Joe Zummo
Police shot Lisa Earl’s daughter, Jackie Salyers (shown in poster), on January 28, 2016, during a failed attempt to arrest her boyfriend. At her daughter’s funeral, Earl called for justice for everyone impacted by police violence.

Native Lives Matter—Puyallups Take the Lead in Washington State

Stephanie Woodard

It is a bright morning, and we are in a small crab vessel in Puget Sound, north of Tacoma, Washington. Puyallup tribal member James Rideout is baiting and tossing overboard some dozen wire-mesh crab pots. As we navigate the sound, with its forested islands and peninsulas, Mount Rainier’s massive snow-covered peak seems to glide around the horizon, slipping behind one hilly shoreline then another. Toward evening, Rideout will return to collect the crabs. They’ll be cooked for one of the regular family meetings that has followed the police shooting of his niece, Jackie Salyers.

Shortly before midnight on January 28 of this year, Tacoma patrol officers killed Salyers during a failed attempt to apprehend her boyfriend, who was wanted on drugs and weapons charges. Minutes after the officers approached the couple, one of them had shot Salyers in the head, and the boyfriend had escaped into the night. A mother of four, Salyers was pregnant at the time of her death.

At Salyers’s funeral service, her mother, Lisa Earl, called for justice—not only for her daughter, but on behalf of everyone impacted by police violence.

The Puyallup Tribe took up the challenge, under the banner Justice for Jackie, Justice for All. As they continued to meet, as a family and as a community, to deal with their grief and shock, others in the region who had similar experiences and concerns started joining them. This makes sense culturally to the Puyallup, whose name in their language translates as “the generous and welcoming people.”

Rideout explains: “When the police killings happened to people who didn’t have a tribe to back them up, they were alone, on their own. When our tribe took a position on this issue, we realized we had an opportunity to take care of them all, to bring them along with us.”

As time went by, non-Natives and members of other tribes began to join the family gatherings at the tribe’s Little Wild Wolves Youth/Community Center. In a traditional talking circle, they told stories of tragedy and survival then shared a meal. Participants at a recent meeting included African American mother Crystal Chaplin, whose two sons were shot (both survived, but one is paralyzed), and Silvia Sabon, Tlingit, whose family lost a young Latino friend. They and other attendees talked about feeling welcome and safe on the reservation—sheltered within the space Puyallups had created for those who need to express their feelings to supportive, nonjudgmental listeners.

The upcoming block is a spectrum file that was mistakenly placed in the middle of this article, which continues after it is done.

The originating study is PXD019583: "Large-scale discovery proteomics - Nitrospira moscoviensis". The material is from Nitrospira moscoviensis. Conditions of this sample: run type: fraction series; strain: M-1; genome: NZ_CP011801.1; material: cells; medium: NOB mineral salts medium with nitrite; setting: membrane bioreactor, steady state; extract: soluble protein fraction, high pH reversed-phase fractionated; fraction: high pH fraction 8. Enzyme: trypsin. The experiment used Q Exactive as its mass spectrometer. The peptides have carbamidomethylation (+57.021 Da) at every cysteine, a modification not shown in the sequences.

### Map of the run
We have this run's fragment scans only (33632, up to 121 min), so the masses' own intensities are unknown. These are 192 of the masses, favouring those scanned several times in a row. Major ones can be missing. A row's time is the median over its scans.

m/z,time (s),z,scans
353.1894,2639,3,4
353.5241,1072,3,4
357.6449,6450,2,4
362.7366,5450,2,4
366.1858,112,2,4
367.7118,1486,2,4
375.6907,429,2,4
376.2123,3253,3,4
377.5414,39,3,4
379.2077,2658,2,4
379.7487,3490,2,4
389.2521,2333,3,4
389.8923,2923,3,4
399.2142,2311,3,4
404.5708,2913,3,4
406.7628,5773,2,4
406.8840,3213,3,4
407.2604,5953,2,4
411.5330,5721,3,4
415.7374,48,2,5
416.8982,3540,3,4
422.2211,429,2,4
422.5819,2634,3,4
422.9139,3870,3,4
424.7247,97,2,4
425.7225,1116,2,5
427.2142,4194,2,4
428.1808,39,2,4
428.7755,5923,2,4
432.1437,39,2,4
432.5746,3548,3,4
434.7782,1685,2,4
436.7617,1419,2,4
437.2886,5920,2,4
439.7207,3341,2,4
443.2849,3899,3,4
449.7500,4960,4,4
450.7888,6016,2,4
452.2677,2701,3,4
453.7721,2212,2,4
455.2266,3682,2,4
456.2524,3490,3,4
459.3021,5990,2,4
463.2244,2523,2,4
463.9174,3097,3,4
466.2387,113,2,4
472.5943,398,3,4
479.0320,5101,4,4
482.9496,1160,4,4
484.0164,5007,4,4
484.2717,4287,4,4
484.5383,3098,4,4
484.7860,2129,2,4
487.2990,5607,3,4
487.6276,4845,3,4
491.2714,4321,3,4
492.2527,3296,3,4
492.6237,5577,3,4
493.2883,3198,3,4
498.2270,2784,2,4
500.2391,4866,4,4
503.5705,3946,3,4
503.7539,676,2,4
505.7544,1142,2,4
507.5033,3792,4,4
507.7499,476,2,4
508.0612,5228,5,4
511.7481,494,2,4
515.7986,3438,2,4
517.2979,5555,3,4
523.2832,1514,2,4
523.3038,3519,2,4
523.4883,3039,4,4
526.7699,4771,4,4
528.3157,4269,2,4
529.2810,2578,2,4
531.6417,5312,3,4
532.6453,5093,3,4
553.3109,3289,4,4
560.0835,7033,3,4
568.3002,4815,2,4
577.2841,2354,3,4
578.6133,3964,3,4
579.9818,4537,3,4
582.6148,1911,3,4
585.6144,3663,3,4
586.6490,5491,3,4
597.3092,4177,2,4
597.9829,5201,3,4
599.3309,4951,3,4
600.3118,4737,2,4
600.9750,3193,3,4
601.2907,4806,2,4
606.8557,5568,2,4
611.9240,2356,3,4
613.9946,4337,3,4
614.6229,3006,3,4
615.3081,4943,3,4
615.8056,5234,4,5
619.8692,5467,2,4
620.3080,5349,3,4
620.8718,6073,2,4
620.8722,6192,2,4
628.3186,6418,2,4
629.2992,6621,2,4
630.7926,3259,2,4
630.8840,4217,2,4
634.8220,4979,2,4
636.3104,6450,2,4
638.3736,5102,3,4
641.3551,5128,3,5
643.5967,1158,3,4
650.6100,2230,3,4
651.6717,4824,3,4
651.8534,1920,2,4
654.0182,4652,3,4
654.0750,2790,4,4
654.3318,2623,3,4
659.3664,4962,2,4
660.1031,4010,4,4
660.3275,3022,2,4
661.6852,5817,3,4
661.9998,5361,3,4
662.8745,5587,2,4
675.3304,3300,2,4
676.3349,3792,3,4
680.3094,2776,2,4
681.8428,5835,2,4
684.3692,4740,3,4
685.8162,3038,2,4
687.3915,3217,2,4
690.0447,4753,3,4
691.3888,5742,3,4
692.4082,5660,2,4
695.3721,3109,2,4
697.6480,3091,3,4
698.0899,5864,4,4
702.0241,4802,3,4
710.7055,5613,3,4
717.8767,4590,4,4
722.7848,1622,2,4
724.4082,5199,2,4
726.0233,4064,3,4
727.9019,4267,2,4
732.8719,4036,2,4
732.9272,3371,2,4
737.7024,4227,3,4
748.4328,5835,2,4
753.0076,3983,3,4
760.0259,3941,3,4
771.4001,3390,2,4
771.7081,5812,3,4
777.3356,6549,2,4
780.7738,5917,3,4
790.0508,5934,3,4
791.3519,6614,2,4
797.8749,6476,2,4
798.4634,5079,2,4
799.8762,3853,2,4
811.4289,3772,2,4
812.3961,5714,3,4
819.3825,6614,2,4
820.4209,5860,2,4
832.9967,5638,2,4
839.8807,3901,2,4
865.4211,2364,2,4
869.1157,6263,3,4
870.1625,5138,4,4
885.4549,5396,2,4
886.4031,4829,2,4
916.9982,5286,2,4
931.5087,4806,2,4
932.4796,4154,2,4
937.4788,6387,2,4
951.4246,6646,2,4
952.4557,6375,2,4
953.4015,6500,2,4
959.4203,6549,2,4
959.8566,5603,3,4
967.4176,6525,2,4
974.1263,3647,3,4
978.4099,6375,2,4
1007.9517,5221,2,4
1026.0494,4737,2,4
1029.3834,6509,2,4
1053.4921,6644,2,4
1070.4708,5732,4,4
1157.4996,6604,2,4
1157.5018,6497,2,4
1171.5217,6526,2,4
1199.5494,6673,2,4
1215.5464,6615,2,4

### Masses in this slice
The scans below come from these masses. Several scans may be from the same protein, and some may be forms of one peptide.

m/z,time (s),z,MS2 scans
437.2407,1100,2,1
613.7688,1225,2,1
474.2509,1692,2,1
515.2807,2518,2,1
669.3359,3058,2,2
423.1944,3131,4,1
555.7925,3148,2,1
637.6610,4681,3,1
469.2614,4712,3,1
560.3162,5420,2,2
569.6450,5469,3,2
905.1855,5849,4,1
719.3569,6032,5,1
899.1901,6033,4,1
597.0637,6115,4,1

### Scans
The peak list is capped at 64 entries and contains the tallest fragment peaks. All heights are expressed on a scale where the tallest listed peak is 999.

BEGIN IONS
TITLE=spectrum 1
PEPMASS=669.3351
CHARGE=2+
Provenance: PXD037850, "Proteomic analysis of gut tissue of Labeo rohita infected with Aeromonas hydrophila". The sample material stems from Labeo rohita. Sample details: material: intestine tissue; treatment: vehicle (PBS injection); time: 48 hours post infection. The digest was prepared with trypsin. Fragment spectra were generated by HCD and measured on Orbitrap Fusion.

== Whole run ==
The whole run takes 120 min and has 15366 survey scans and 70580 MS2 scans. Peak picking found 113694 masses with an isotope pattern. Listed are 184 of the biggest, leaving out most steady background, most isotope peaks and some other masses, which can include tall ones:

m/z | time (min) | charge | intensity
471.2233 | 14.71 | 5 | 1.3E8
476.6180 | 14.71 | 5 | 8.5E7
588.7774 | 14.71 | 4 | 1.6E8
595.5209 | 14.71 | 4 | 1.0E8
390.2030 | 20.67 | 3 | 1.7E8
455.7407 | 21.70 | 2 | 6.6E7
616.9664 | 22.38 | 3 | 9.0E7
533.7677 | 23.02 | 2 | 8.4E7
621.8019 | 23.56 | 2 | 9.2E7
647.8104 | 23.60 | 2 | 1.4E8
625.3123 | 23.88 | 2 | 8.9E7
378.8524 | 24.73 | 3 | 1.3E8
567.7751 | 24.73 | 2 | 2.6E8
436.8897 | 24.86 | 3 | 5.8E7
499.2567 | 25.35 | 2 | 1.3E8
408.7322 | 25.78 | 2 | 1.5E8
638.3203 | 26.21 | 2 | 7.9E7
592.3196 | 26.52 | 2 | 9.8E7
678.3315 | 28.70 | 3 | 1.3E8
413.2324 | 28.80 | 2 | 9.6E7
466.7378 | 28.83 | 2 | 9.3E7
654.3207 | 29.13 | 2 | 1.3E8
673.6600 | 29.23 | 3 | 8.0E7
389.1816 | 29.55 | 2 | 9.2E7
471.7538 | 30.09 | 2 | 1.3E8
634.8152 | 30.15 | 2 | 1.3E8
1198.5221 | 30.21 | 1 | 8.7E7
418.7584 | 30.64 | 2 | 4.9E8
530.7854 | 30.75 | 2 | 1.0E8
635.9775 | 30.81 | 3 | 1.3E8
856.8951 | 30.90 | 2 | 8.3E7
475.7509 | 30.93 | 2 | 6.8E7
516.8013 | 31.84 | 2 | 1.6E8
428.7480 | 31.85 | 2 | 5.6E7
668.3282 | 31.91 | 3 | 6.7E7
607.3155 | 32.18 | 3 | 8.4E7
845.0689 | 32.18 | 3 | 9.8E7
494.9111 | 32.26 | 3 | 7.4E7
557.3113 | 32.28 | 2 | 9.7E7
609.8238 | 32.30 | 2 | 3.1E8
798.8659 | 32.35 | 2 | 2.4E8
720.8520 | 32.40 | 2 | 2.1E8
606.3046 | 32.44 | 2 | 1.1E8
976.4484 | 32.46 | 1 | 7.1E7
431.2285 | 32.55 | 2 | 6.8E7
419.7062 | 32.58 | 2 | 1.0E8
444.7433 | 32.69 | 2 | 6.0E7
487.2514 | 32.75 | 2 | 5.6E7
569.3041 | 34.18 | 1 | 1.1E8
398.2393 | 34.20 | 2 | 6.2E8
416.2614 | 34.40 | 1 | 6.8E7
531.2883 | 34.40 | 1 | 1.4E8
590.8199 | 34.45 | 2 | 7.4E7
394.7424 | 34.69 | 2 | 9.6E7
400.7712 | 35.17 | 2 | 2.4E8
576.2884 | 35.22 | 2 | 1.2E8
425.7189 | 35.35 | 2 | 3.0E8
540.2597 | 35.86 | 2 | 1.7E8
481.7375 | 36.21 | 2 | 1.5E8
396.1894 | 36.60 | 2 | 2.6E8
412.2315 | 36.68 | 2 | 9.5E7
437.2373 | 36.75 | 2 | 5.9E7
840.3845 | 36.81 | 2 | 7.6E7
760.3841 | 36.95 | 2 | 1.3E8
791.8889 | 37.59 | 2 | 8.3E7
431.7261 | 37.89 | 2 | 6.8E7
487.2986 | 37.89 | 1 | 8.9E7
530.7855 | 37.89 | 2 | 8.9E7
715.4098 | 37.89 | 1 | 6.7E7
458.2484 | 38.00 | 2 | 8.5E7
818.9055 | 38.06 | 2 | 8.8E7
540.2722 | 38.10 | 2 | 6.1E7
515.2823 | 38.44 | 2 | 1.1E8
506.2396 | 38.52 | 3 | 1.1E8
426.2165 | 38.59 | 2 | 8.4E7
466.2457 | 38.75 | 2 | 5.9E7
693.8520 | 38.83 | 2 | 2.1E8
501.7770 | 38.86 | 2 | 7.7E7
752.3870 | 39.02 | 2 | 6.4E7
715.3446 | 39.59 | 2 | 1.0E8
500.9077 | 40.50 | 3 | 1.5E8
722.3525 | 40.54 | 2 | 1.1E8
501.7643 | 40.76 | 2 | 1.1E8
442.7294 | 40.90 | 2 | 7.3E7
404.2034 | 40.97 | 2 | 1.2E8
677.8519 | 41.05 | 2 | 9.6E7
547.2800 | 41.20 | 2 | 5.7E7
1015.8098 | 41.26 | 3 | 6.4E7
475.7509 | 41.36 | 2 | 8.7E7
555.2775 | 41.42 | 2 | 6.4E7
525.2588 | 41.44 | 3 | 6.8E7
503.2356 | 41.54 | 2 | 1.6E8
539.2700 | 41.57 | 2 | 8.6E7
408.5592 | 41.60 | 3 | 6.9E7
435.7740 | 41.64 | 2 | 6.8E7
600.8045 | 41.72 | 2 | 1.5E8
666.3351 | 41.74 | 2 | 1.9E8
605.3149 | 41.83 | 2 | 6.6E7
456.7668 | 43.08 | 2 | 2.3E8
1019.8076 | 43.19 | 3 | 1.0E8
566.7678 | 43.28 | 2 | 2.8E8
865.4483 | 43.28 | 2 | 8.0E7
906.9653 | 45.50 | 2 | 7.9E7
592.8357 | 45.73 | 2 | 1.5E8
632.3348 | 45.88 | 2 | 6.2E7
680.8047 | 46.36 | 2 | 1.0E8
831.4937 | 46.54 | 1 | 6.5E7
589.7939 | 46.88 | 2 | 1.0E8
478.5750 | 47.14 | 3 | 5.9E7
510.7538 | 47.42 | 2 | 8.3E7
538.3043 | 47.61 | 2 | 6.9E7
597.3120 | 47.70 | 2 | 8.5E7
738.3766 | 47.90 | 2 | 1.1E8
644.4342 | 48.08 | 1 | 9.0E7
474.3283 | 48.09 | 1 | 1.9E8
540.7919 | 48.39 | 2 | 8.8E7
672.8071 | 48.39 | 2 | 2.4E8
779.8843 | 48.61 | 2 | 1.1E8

The group that has gathered under the Puyallup umbrella has both organized and attended protest marches. Along with other advocacy groups, group members are gathering the 250,000 signatures needed for a ballot initiative that would improve police accountability in the state. Other tribes, groups such as the NAACP and individuals have joined them. If successful, the initiative would place before the legislature a measure to remove an escape clause in Washington law for officers who kill.

Currently, Washington police who use lethal force cannot be charged with a criminal offense unless it can be proven that they acted with malice. Since malice is a state of mind, it is impossible to prove beyond a reasonable doubt, says Tacoma attorney Ben Barcus. (If the bill passes, deadly force would still be allowed under circumstances already defined in the law, such as when an individual may cause “serious physical harm” to an officer or others.)

One of Barcus’s clients is Marilyn Covarrubias, whose son Daniel, a Suquamish tribal member, was gunned down in 2014 by Lakewood, Washington, officers who claimed to have mistaken his cell phone for a gun. Barcus is preparing a civil case that will seek monetary damages to help provide for Daniel’s seven children. Marilyn describes her son, who was 37 when he died, as a beadwork artist, horseman and devoted dad, who loved to have fun with his children and nieces and nephews.

“Every one of them has been deeply and terribly affected,” Marilyn says. “A good man was lost.”

Advocate Lisa Hayes, of Olympia, Washington, who wrote the ballot-initiative text, says it has started a statewide conversation. “We want the discussion of police shootings and use of excessive and deadly force to be at every dinner table and on every porch,” Hayes says. “This is one reason the initiative idea is so powerful.”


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